Theranostics 2018; 8(4):1075-1083. doi:10.7150/thno.22794 This issue

Research Paper

Nondestructive Analysis of Tumor-Associated Membrane Protein Integrating Imaging and Amplified Detection in situ Based on Dual-Labeled DNAzyme

Xiaoxia Chen1,#, Jing Zhao1,#, Tianshu Chen1, Tao Gao1, Xiaoli Zhu1,✉, Genxi Li1,2,✉

1. Center for Molecular Recognition and Biosensing, School of Life Sciences, Shanghai University, Shanghai 200444, P. R. China
2. State Key Laboratory of Pharmaceutical Biotechnology and Collaborative Innovation Center of Chemistry for Life Sciences, Department of Biochemistry, Nanjing University, Nanjing 210093, P. R. China
#These authors contribute equally to this work.

This is an open access article distributed under the terms of the Creative Commons Attribution (CC BY-NC) license ( See for full terms and conditions.
Chen X, Zhao J, Chen T, Gao T, Zhu X, Li G. Nondestructive Analysis of Tumor-Associated Membrane Protein Integrating Imaging and Amplified Detection in situ Based on Dual-Labeled DNAzyme. Theranostics 2018; 8(4):1075-1083. doi:10.7150/thno.22794. Available from

File import instruction


Graphic abstract

Comprehensive analysis of the expression level and location of tumor-associated membrane proteins (TMPs) is of vital importance for the profiling of tumor cells. Currently, two kinds of independent techniques, i.e. ex situ detection and in situ imaging, are usually required for the quantification and localization of TMPs respectively, resulting in some inevitable problems.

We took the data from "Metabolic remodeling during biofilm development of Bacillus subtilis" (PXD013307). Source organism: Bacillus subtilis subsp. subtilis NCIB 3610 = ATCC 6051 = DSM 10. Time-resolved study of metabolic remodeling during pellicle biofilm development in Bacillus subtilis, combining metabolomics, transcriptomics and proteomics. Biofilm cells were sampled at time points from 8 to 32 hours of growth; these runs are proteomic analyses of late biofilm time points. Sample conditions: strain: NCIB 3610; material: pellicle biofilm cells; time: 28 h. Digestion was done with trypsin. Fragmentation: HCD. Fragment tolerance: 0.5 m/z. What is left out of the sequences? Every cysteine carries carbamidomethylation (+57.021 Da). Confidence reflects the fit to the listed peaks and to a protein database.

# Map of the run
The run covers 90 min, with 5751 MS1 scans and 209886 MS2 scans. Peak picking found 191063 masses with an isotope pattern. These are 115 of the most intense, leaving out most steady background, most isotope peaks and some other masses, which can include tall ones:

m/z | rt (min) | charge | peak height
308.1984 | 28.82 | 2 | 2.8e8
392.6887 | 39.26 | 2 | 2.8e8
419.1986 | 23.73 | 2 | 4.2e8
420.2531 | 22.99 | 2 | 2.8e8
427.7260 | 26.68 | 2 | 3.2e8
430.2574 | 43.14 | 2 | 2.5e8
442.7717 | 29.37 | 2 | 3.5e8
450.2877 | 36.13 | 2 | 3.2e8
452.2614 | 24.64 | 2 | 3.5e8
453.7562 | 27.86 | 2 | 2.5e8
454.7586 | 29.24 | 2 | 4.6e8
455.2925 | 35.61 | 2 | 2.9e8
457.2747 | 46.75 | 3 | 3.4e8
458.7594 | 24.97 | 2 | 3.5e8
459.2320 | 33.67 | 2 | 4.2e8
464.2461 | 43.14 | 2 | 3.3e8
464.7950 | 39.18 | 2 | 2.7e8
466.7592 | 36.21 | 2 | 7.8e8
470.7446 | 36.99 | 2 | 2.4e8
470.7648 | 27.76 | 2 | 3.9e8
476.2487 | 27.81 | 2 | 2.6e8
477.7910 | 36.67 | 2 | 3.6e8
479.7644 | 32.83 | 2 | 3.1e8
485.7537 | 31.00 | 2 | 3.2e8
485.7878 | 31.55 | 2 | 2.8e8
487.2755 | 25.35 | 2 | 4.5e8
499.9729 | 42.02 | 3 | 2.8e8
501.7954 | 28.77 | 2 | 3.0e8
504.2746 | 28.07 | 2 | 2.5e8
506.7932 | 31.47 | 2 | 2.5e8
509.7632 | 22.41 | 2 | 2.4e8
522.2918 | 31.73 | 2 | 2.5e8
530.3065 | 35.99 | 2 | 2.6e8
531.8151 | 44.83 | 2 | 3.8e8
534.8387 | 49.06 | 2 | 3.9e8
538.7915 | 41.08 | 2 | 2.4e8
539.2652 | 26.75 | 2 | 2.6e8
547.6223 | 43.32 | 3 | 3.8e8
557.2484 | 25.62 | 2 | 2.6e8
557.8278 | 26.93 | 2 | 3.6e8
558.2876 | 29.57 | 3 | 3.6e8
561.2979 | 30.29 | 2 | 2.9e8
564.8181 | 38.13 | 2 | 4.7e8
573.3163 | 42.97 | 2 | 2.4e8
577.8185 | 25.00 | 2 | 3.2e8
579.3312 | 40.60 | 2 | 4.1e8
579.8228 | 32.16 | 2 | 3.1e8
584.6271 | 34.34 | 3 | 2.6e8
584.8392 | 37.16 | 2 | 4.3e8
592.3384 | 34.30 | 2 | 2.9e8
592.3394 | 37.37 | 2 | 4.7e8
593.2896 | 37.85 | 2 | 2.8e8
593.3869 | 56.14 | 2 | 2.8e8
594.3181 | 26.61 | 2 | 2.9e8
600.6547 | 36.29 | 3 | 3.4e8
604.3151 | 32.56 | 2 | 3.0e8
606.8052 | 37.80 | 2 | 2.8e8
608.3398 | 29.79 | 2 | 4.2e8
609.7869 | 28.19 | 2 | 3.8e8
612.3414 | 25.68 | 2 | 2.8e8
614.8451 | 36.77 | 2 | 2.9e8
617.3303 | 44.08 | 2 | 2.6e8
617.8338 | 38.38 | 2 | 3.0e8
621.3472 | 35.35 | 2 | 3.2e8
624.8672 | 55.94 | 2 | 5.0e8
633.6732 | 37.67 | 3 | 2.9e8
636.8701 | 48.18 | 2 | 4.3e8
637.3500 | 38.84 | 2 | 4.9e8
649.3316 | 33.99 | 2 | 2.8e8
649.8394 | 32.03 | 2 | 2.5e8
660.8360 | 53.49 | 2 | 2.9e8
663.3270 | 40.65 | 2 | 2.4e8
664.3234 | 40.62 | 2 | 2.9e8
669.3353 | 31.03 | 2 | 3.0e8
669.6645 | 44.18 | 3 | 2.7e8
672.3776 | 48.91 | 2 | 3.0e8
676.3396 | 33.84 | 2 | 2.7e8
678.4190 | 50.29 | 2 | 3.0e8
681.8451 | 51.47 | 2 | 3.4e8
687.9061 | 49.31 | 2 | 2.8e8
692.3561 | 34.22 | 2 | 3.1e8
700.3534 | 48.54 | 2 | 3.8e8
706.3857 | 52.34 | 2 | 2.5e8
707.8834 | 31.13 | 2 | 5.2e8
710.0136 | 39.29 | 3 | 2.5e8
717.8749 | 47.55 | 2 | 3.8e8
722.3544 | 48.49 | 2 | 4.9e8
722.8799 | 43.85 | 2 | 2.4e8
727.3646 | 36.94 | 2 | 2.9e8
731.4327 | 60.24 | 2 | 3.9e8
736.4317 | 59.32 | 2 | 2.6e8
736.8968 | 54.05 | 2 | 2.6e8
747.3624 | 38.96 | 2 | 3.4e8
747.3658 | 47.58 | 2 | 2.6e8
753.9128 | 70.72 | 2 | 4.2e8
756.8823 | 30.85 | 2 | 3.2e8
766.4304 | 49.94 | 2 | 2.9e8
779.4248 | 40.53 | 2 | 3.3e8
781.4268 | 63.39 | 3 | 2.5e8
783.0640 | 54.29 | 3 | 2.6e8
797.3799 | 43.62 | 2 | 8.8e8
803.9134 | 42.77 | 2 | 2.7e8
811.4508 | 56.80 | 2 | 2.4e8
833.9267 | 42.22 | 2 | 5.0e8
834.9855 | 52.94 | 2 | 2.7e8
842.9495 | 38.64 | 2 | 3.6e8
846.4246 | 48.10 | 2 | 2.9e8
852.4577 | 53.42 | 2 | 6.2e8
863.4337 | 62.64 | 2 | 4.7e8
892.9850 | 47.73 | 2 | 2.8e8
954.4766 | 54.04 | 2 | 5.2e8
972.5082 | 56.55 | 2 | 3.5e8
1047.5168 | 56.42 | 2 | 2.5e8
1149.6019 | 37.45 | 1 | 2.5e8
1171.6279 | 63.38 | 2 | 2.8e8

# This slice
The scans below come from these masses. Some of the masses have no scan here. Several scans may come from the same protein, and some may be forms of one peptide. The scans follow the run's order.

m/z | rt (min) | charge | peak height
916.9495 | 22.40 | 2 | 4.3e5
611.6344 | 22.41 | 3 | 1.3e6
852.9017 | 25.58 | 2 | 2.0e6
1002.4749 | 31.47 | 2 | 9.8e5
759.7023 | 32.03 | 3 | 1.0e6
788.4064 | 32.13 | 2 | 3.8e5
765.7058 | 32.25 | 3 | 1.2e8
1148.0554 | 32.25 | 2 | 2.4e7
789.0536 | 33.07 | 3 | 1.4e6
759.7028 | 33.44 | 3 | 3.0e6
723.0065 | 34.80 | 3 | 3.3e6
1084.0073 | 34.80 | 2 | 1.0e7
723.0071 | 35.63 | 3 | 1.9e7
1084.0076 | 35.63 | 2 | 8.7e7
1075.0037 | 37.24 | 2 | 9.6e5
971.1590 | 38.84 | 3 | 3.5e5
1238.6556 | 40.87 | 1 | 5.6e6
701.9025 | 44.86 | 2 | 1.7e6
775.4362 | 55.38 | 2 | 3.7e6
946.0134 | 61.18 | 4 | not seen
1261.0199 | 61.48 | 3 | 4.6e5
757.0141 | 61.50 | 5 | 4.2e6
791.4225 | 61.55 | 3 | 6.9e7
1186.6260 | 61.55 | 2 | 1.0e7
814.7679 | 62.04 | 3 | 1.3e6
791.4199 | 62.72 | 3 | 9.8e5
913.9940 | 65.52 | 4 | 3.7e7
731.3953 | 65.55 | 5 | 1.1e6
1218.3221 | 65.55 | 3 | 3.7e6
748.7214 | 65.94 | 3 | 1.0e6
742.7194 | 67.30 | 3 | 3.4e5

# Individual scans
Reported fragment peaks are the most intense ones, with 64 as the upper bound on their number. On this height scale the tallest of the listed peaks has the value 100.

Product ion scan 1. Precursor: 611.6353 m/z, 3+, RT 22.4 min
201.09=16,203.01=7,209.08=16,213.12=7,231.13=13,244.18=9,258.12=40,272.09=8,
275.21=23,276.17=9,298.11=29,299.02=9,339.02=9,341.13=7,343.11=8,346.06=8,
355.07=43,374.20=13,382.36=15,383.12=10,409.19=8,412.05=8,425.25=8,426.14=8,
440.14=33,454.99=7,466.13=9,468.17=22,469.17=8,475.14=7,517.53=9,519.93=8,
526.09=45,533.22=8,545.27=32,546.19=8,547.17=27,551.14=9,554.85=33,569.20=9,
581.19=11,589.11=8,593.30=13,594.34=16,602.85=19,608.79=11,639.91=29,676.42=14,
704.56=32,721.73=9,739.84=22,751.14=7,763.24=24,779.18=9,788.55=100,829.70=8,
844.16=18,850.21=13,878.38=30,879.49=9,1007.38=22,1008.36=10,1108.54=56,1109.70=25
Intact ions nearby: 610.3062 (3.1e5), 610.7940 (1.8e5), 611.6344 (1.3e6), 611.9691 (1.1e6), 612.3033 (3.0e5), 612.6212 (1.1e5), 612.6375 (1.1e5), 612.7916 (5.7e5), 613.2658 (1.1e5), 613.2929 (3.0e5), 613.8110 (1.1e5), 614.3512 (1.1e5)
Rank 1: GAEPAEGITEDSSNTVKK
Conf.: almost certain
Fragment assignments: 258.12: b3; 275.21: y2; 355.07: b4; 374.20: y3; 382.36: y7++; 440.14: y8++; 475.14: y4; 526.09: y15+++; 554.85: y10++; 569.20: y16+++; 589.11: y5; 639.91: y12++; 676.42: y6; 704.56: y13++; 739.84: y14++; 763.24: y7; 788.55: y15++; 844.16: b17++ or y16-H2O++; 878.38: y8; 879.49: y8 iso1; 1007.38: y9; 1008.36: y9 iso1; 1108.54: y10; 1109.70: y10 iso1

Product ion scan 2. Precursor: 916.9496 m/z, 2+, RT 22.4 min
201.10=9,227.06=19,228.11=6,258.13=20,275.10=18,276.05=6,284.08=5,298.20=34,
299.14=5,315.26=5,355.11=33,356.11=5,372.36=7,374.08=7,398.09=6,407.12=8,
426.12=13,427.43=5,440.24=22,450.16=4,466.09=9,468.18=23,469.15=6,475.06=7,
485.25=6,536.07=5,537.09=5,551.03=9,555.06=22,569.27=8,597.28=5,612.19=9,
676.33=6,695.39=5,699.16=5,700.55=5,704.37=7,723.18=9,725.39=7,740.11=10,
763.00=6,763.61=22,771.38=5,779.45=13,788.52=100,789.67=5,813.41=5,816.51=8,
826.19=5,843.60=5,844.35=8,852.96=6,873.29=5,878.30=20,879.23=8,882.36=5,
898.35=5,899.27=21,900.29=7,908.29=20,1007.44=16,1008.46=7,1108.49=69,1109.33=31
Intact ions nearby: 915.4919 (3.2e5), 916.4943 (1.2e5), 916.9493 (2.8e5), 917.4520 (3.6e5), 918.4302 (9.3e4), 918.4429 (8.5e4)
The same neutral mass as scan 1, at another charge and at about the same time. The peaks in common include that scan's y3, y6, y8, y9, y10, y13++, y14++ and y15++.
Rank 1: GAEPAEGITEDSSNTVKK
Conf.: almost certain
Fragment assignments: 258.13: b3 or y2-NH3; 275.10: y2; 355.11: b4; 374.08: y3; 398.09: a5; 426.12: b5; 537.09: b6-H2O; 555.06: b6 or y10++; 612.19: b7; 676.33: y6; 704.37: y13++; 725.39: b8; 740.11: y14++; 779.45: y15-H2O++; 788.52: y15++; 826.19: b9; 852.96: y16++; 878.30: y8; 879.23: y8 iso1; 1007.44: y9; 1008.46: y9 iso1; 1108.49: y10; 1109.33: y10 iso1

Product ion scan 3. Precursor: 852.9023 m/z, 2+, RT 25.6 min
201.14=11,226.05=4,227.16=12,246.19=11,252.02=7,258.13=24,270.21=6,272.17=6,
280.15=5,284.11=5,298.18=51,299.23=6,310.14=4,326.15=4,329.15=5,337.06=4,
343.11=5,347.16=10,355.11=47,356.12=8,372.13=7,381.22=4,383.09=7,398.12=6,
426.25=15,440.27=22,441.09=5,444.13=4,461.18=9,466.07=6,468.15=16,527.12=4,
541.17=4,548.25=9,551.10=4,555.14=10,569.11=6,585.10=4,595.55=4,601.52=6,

Methods: Herein, based on a well-designed and fluorophore-labeled DNAzyme, we develop an integrated and facile method, in which imaging and quantification of TMPs in situ are achieved simultaneously in a single system. The labeled DNAzyme not only produces localized fluorescence for the visualization of TMPs but also catalyzes the cleavage of a substrate to produce quantitative fluorescent signals that can be collected from solution for the sensitive detection of TMPs.

Results: Results from the DNAzyme-based in situ imaging and quantification of TMPs match well with traditional immunofluorescence and western blotting. In addition to the advantage of two-in-one, the DNAzyme-based method is highly sensitivity, allowing the detection of TMPs in only 100 cells. Moreover, the method is nondestructive. Cells after analysis could retain their physiological activity and could be cultured for other applications.

Conclusion: The integrated system provides solid results for both imaging and quantification of TMPs, making it a competitive method over some traditional techniques for the analysis of TMPs, which offers potential application as a toolbox in the future.

Keywords: tumor-associated membrane proteins, DNAzyme, in situ imaging, quantitative detection, nondestructive analysis